Since the 1920s, monsters on the big screen have stood in for more complex ideas. That trend continues today, with powerful films like Nope and Barbarian utilizing their creatures in unique ways. In that sense, It Lives Inside comes from a long lineage of horror stories. Yet the specificity present within It Lives Inside helps it stand out from similar horror features. Bishal Dutta‘s stunning debut feels personal yet heartbreakingly universal.
Samidha (Megan Suri) wants to belong. She struggles with her Indian-American heritage, exacerbated by her mother (Neeru Bajwa) clinging to tradition. At school, she’s found acceptance with a boy and other white kids. While they often ask her to teach them about her heritage, she’s willing to explain her history. However, when her best friend from childhood – Tamira (Mohana Krishnan), begins acting strangely, Samidha feels compelled to help. When Tamira disappears, Samidha gets looped into a dangerous game with a monster from the shadows.
Dutta uses each interaction at school and home to say something profound about the immigrant experience. Samidha cannot keep her feet in both worlds. She struggles to connect with the popular students, especially when her family duties prevent her from hanging out with friends. Over the first half of It Lives Inside, Dutta brilliantly brings the fears and wants of a teenager to life. When her teacher (Betty Gabriel) asks her to check in on Tamira, she understandably presumes there’s a racial undercurrent to the question. It’s a subtle but brilliant touch to examine a teen that wants to find their place. Choosing to explore a girl that feels weighed down by their heritage brings nuance and poignant dialogue to the movie.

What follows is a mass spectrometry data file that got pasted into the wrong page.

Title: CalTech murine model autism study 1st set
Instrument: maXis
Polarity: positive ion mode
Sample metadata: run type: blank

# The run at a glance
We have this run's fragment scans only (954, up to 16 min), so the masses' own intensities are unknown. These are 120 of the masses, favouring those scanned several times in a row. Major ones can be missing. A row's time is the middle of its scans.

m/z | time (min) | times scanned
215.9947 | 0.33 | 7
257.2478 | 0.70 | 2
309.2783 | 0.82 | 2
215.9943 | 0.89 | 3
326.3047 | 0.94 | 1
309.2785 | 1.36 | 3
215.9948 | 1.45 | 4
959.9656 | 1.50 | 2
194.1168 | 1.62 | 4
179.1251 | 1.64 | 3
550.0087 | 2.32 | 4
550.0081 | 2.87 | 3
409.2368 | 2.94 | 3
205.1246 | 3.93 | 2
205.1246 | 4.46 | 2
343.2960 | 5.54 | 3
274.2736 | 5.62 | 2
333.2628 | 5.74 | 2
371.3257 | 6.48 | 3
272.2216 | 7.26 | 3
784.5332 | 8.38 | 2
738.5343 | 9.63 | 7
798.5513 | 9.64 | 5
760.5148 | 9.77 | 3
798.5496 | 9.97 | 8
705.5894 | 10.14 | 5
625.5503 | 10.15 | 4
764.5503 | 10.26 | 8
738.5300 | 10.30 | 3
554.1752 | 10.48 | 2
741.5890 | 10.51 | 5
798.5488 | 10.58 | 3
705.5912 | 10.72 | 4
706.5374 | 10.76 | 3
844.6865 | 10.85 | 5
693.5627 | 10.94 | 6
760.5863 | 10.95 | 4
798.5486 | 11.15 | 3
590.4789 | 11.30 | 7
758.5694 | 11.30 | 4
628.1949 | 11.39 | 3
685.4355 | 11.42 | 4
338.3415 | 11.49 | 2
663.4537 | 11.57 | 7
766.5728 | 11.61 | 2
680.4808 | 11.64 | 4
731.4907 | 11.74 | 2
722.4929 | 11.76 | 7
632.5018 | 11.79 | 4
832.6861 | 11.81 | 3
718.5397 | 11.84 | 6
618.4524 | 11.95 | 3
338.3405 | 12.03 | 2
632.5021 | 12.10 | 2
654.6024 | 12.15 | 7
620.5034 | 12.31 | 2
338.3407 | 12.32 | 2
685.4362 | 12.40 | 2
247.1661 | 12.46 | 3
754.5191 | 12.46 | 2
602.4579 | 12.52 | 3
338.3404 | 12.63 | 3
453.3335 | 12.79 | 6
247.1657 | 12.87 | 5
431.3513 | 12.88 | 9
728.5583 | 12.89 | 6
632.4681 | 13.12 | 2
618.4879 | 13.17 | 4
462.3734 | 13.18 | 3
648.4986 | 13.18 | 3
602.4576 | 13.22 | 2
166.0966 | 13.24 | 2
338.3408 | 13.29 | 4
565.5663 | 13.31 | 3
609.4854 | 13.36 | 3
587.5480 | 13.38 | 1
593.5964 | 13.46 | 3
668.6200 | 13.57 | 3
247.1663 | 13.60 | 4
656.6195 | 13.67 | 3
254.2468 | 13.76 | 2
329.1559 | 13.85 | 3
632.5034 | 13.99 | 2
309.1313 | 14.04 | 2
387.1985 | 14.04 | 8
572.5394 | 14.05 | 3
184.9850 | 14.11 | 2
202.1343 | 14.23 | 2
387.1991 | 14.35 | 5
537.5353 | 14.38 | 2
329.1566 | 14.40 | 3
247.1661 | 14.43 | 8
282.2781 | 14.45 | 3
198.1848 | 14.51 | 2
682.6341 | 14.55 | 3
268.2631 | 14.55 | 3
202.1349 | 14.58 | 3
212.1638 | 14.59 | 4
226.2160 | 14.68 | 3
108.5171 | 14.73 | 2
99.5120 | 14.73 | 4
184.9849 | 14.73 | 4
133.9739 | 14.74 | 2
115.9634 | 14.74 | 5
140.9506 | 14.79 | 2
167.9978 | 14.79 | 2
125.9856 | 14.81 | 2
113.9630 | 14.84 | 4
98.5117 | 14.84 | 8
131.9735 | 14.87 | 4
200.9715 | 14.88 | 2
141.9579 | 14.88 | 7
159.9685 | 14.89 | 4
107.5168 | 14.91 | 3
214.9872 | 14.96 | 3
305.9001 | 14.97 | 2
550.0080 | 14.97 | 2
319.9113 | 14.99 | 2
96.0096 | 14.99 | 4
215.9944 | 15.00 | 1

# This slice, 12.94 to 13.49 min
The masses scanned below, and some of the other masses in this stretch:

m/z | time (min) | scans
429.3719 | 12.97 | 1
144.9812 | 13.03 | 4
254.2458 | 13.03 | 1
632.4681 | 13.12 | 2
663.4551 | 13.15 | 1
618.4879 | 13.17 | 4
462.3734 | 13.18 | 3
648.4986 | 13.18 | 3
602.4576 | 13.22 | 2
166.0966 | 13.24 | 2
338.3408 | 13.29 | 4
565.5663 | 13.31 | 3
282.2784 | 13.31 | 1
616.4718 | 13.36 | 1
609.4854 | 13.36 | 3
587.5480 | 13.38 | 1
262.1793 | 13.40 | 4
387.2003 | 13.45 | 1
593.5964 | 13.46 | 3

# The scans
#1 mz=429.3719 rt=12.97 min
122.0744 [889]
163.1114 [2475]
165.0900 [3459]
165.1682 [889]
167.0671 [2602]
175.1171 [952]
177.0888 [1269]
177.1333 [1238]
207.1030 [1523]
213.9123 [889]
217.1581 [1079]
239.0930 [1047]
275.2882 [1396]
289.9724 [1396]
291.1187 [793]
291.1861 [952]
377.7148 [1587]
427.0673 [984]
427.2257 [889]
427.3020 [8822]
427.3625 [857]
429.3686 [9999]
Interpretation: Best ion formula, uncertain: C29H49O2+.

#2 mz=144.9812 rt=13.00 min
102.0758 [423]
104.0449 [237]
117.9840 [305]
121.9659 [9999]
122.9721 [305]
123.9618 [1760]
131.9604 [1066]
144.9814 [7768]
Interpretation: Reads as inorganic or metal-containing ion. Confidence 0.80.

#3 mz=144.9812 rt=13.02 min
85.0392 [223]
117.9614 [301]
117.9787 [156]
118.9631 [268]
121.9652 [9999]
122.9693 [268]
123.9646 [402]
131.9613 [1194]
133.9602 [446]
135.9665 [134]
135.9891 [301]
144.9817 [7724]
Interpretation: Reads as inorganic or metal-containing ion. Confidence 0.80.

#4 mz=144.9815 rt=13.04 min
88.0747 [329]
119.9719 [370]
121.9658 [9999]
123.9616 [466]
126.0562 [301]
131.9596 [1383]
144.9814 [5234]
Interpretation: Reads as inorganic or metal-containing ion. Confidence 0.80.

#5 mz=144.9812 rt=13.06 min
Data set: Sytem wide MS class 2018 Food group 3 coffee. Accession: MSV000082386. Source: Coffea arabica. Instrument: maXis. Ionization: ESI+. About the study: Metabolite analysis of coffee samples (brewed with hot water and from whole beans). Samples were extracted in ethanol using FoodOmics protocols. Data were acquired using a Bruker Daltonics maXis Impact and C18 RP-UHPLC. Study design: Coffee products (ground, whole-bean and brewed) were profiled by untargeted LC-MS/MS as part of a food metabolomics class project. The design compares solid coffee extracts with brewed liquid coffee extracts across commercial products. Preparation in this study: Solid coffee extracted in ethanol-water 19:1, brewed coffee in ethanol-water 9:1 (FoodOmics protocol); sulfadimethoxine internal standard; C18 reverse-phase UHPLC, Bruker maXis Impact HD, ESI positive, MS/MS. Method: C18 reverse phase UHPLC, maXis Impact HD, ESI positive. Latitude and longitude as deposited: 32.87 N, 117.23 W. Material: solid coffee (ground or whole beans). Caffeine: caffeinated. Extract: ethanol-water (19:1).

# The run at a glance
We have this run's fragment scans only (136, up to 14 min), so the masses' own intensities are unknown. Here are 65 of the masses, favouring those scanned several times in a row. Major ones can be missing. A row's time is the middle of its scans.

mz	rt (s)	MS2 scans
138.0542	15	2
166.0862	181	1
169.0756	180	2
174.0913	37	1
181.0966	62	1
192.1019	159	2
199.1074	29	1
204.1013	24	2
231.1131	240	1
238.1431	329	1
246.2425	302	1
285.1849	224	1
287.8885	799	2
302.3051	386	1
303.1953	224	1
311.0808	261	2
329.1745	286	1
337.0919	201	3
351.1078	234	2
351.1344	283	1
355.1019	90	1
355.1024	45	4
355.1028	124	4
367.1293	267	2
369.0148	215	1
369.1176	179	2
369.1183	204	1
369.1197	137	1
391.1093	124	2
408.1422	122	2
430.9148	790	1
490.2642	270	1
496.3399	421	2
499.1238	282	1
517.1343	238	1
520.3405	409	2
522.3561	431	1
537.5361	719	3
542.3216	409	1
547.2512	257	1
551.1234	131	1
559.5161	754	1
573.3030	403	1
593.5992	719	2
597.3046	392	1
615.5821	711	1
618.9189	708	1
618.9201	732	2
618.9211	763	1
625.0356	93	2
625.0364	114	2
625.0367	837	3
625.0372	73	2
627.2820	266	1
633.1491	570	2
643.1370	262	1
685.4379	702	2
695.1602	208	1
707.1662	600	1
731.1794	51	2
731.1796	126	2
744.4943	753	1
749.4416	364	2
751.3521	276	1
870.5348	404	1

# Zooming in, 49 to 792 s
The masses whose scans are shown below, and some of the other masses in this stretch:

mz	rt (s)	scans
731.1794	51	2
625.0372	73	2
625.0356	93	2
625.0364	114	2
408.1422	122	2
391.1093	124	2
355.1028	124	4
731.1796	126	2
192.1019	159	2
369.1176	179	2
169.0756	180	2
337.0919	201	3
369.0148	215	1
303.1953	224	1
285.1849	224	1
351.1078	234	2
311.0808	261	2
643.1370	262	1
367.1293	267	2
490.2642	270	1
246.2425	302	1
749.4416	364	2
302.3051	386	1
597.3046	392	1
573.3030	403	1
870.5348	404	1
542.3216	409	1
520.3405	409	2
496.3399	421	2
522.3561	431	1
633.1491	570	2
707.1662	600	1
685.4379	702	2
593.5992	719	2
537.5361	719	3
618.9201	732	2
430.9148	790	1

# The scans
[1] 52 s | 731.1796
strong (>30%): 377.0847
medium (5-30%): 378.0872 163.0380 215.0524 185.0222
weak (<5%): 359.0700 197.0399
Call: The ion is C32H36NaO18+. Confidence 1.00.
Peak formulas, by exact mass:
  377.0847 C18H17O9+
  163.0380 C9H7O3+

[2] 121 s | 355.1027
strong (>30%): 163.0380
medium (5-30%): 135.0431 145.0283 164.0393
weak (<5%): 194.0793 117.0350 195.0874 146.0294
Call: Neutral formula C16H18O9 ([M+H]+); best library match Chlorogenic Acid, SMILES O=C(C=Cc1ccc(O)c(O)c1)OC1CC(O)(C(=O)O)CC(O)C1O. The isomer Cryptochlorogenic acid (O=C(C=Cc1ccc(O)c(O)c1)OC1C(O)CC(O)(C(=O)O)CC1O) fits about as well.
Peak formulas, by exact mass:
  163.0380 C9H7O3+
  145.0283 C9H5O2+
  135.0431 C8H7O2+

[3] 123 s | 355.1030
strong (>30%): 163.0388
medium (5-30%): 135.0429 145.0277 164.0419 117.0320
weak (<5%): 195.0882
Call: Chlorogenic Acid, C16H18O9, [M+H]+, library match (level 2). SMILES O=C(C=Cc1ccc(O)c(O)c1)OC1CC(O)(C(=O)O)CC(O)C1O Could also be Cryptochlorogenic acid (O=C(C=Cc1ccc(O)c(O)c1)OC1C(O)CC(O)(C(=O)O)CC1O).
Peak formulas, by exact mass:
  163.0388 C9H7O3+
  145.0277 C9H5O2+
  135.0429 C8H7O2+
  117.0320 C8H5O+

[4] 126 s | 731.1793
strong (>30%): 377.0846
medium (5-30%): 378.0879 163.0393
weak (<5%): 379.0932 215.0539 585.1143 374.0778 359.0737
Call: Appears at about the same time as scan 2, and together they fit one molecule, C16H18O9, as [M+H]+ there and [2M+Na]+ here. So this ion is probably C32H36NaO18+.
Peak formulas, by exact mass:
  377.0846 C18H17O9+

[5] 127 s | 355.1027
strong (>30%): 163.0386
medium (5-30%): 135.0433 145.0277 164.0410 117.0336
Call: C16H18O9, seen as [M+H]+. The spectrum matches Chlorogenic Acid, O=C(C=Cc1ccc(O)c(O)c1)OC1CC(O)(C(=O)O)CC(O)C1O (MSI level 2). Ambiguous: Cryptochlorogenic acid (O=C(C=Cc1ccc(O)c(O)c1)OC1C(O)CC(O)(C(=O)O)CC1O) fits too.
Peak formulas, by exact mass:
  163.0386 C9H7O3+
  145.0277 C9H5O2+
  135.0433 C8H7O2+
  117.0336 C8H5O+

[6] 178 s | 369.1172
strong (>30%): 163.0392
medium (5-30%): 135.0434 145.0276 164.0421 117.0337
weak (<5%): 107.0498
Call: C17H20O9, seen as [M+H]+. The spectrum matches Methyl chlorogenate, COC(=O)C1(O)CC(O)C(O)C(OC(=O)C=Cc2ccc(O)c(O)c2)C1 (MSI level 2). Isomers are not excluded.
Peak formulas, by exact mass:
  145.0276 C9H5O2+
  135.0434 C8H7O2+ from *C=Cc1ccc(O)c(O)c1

The performance from Suri helps sell Dutta’s visual flourishes. Suri carries herself with confidence, but at the same time, we can feel her nervous unease. The extreme close-ups of her face allow us to observe her subtle facial acting. A pair of dolly shots, straight out of a Spike Lee movie, bring out the zombie-like walk she’s experiencing daily. Suri is more than capable of selling these moments, but with Dutta’s assistance, these become even more powerful. The final shot of It Lives Inside rests on Suri, and she crushes the moment.
Additionally, the monster element is introduced quite early in It Lives Inside, but Dutta brilliantly builds it up. The scary moments of It Lives Inside are very scary. A sequence using lights in a school is among the more brilliant setpieces in horror this year. Dutta takes the Jaws approach to the creature, feeding us just enough at various points throughout the film until he lands the climax. It makes those moments even more powerful and shows true patience for the young director.
There are other similar horror films in 2023, but few feel as personal as It Lives Inside. We can feel the power of the director’s vision and his personal connection to the material. The screenplay from Dutta and Ashish Mehta digs into the nuances of the immigrant experience. With an infusion of red lights (not necessarily Giallo but Giallo adjacent), Dutta has a visual flair most would kill for. Keep an eye on this one because a little more polish that comes with higher budgets might make Dutta a household name sooner rather than later.